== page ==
You can see the effect by running i to 9: the negative numbers will occupy v[5] to v[9].

Writing

std::vector<int> v{-1, -2, -3, -4, -5};

instead is a particularly elegant fix.

  • 7
    @SuhailAkhtar: Not a bad question at all: Java does it the other way round where the constructor argument sets the capacity. – Bathsheba Jul 13 '18 at 7:11
  • i thought that size was fixed so it can not go beyond its size, it will have to put new elements in required capacity. I was wrong. – Suhail Akhtar Jul 13 '18 at 7:17
  • 2
    @SuhailAkhtar that restriction (maximum size fixed at runtime) is correct for arrays. The increased flexibility of vectors, combined with their (typically) small runtime overhead makes them so popular compared to the "classic" array type. – ojdo Jul 13 '18 at 9:07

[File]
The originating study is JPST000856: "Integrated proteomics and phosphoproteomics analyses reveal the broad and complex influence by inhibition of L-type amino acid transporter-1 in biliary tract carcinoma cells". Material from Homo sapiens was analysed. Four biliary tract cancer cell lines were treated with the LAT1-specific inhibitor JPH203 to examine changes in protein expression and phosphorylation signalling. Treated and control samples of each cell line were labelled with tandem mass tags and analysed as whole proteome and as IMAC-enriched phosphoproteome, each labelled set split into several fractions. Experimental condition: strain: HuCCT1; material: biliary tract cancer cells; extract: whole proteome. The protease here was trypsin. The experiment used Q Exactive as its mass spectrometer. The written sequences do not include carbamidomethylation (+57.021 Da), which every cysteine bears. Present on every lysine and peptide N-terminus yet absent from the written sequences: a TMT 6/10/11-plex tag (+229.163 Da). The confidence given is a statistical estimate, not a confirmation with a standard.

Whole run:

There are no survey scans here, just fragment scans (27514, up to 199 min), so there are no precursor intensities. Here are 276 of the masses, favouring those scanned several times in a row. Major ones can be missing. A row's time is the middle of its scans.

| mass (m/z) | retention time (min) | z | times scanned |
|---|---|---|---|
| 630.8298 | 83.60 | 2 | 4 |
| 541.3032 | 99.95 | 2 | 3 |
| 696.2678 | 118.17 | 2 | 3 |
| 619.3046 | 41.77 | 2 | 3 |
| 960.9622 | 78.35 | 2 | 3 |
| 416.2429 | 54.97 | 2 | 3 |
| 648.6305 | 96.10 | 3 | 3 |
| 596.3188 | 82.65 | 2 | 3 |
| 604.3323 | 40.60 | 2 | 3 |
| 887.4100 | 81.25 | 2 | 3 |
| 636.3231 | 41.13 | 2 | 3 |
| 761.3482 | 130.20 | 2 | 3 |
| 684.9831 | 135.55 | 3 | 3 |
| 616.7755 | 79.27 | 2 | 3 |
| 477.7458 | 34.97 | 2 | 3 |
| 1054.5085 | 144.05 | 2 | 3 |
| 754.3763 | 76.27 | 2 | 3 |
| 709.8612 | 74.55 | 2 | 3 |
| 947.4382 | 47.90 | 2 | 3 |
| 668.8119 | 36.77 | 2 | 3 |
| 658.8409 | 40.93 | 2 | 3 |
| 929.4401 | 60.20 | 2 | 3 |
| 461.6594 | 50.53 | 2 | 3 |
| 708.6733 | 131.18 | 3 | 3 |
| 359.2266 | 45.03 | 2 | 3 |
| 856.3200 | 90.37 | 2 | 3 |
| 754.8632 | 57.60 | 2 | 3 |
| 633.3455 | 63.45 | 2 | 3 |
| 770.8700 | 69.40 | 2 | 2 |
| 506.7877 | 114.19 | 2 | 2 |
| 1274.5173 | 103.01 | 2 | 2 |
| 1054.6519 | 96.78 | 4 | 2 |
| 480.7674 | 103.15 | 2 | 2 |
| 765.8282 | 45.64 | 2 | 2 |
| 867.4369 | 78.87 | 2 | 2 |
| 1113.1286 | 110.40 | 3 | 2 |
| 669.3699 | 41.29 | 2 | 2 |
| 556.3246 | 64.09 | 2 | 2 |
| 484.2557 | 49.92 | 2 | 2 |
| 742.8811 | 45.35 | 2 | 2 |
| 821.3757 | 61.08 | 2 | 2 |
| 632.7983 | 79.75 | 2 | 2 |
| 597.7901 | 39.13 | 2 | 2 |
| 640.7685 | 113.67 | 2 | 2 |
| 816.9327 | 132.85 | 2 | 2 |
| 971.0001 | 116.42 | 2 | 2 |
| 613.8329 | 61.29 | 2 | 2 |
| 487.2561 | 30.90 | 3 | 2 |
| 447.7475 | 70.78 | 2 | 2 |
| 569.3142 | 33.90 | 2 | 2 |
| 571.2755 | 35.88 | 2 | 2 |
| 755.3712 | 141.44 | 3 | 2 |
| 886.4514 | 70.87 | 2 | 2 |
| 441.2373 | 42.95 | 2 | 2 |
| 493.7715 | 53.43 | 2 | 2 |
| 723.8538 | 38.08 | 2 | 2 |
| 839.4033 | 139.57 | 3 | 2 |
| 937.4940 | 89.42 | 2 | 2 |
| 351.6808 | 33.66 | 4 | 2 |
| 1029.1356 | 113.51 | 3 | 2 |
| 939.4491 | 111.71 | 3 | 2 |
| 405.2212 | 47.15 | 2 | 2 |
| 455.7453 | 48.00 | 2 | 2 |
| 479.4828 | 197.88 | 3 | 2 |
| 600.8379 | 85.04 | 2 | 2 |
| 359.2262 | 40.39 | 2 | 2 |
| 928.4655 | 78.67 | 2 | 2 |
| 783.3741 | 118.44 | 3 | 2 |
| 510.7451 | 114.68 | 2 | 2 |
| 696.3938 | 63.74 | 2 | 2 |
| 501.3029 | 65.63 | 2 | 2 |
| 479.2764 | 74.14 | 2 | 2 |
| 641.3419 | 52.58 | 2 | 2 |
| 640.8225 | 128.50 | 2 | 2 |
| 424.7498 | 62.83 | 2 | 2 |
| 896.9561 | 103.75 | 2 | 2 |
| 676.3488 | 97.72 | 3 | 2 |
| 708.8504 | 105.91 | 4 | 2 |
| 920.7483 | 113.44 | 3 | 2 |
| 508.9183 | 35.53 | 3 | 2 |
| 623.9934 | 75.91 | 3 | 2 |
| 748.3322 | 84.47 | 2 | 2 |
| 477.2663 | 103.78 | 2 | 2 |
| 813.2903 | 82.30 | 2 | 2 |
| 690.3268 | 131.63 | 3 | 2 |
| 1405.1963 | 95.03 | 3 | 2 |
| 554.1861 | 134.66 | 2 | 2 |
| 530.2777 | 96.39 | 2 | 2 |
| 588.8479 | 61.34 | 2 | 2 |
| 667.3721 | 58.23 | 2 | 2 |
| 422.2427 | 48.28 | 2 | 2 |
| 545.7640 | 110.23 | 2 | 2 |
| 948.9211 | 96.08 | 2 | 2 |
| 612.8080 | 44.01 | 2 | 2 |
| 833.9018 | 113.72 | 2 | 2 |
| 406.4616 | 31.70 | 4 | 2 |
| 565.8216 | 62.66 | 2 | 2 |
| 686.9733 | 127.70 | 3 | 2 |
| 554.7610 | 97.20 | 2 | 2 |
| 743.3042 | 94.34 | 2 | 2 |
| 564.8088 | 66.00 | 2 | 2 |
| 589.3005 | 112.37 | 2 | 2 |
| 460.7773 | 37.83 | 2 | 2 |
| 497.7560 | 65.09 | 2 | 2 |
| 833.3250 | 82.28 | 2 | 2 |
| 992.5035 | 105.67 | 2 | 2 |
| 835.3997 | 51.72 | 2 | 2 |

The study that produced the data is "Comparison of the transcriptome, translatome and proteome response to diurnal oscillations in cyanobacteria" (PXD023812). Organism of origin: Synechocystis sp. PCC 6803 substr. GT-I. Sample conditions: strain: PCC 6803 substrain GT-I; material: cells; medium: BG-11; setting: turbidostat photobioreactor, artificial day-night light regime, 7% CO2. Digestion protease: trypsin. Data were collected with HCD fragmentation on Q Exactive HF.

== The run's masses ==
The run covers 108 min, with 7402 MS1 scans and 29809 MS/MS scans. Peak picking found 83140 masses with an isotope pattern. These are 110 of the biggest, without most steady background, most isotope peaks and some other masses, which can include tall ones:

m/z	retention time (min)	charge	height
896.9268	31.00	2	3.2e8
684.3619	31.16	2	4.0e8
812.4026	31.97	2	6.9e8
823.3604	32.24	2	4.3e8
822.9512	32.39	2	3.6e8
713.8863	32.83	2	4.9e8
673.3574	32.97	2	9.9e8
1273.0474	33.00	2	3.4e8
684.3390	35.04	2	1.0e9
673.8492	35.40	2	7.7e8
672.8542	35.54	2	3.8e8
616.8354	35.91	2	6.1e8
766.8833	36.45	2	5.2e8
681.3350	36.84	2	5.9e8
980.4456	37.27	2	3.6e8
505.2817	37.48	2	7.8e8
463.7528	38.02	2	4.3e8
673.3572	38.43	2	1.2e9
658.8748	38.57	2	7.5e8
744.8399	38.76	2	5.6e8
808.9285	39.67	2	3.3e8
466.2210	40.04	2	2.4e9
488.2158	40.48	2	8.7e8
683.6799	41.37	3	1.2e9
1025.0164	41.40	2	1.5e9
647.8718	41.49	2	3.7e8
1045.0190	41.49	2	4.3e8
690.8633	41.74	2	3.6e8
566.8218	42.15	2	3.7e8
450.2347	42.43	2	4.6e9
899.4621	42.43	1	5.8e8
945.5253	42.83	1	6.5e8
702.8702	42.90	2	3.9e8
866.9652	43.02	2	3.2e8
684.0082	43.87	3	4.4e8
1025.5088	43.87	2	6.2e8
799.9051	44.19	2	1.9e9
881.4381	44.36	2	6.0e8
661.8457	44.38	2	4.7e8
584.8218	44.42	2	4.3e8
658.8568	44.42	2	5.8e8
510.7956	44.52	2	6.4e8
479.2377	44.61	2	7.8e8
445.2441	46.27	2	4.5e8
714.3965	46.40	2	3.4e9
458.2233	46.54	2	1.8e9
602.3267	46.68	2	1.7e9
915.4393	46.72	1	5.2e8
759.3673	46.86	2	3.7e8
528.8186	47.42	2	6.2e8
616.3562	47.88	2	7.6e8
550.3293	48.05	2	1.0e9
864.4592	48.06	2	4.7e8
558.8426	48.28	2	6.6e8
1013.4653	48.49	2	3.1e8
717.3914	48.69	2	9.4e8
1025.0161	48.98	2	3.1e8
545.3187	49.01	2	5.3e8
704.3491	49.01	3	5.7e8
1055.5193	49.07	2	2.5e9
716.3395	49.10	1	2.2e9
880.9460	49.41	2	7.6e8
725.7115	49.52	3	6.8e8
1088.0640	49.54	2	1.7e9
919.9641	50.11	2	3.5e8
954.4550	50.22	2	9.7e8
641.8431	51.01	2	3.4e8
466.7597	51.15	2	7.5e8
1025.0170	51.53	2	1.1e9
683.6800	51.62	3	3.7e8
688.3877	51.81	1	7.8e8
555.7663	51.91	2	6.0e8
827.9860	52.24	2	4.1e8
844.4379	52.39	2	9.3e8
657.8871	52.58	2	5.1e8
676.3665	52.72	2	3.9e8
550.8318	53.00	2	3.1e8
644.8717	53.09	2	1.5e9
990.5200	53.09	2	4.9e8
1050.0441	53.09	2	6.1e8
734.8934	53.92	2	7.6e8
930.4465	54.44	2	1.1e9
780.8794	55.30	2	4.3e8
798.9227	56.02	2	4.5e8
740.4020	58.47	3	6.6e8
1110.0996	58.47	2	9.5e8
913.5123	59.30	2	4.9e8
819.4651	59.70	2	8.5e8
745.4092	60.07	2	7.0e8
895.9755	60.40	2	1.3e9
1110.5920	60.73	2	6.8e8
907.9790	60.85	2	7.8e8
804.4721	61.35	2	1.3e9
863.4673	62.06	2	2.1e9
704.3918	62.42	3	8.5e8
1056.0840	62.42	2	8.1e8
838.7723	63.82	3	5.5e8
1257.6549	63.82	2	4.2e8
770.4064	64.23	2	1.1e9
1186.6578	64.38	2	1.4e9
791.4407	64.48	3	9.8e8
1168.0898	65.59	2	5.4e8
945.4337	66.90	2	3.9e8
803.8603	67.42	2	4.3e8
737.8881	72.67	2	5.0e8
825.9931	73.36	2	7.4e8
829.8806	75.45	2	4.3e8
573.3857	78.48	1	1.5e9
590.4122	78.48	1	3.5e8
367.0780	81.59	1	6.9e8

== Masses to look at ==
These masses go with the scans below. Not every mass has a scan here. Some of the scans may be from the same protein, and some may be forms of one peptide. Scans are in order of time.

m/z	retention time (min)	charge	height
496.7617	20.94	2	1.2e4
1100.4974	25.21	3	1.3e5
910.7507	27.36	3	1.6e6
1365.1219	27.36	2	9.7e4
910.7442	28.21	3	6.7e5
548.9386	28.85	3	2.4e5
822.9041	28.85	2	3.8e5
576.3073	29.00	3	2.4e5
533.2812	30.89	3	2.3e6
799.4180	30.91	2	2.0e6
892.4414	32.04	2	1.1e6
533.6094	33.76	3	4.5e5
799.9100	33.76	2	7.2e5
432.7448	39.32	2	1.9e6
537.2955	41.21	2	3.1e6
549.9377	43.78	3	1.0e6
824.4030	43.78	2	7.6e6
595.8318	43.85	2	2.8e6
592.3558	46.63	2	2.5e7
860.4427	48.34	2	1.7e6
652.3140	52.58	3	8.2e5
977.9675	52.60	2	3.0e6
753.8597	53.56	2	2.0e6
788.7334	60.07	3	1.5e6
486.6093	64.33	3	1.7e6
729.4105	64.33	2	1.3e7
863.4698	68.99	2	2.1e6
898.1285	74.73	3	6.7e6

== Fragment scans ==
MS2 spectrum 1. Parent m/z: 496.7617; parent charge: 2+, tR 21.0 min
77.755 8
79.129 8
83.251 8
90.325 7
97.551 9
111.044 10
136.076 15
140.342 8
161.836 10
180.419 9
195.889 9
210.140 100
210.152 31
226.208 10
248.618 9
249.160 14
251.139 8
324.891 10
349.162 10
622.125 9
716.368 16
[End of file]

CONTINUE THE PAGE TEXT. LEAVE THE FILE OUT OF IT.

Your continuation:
• 9
    You're an elegant fix. – Sombrero Chicken Jul 13 '18 at 11:39
  • 1
    @Bathsheba in c++ one would use an std::array<int, 5> for a fixed sized container of capacity 5 – Yk Cheese Jul 13 '18 at 21:39
25

The constructor that you invoke fills the first 5 elements with zeros, see here (#3 in the list of overloads):

Constructs the container with count default-inserted instances of T

(where the "default-inserted instance" of an int is 0). What you might have wanted is

std::vector<int> v;

v.reserve(5); /* Prevent unnecessary allocations as you know the desired size. */

v.push_back(-1);
/* ... */

An alternative using the original constructor call is

#include <numeric>

std::vector<int> v(5);

std::iota(v.rbegin(), v.rend(), -v.size());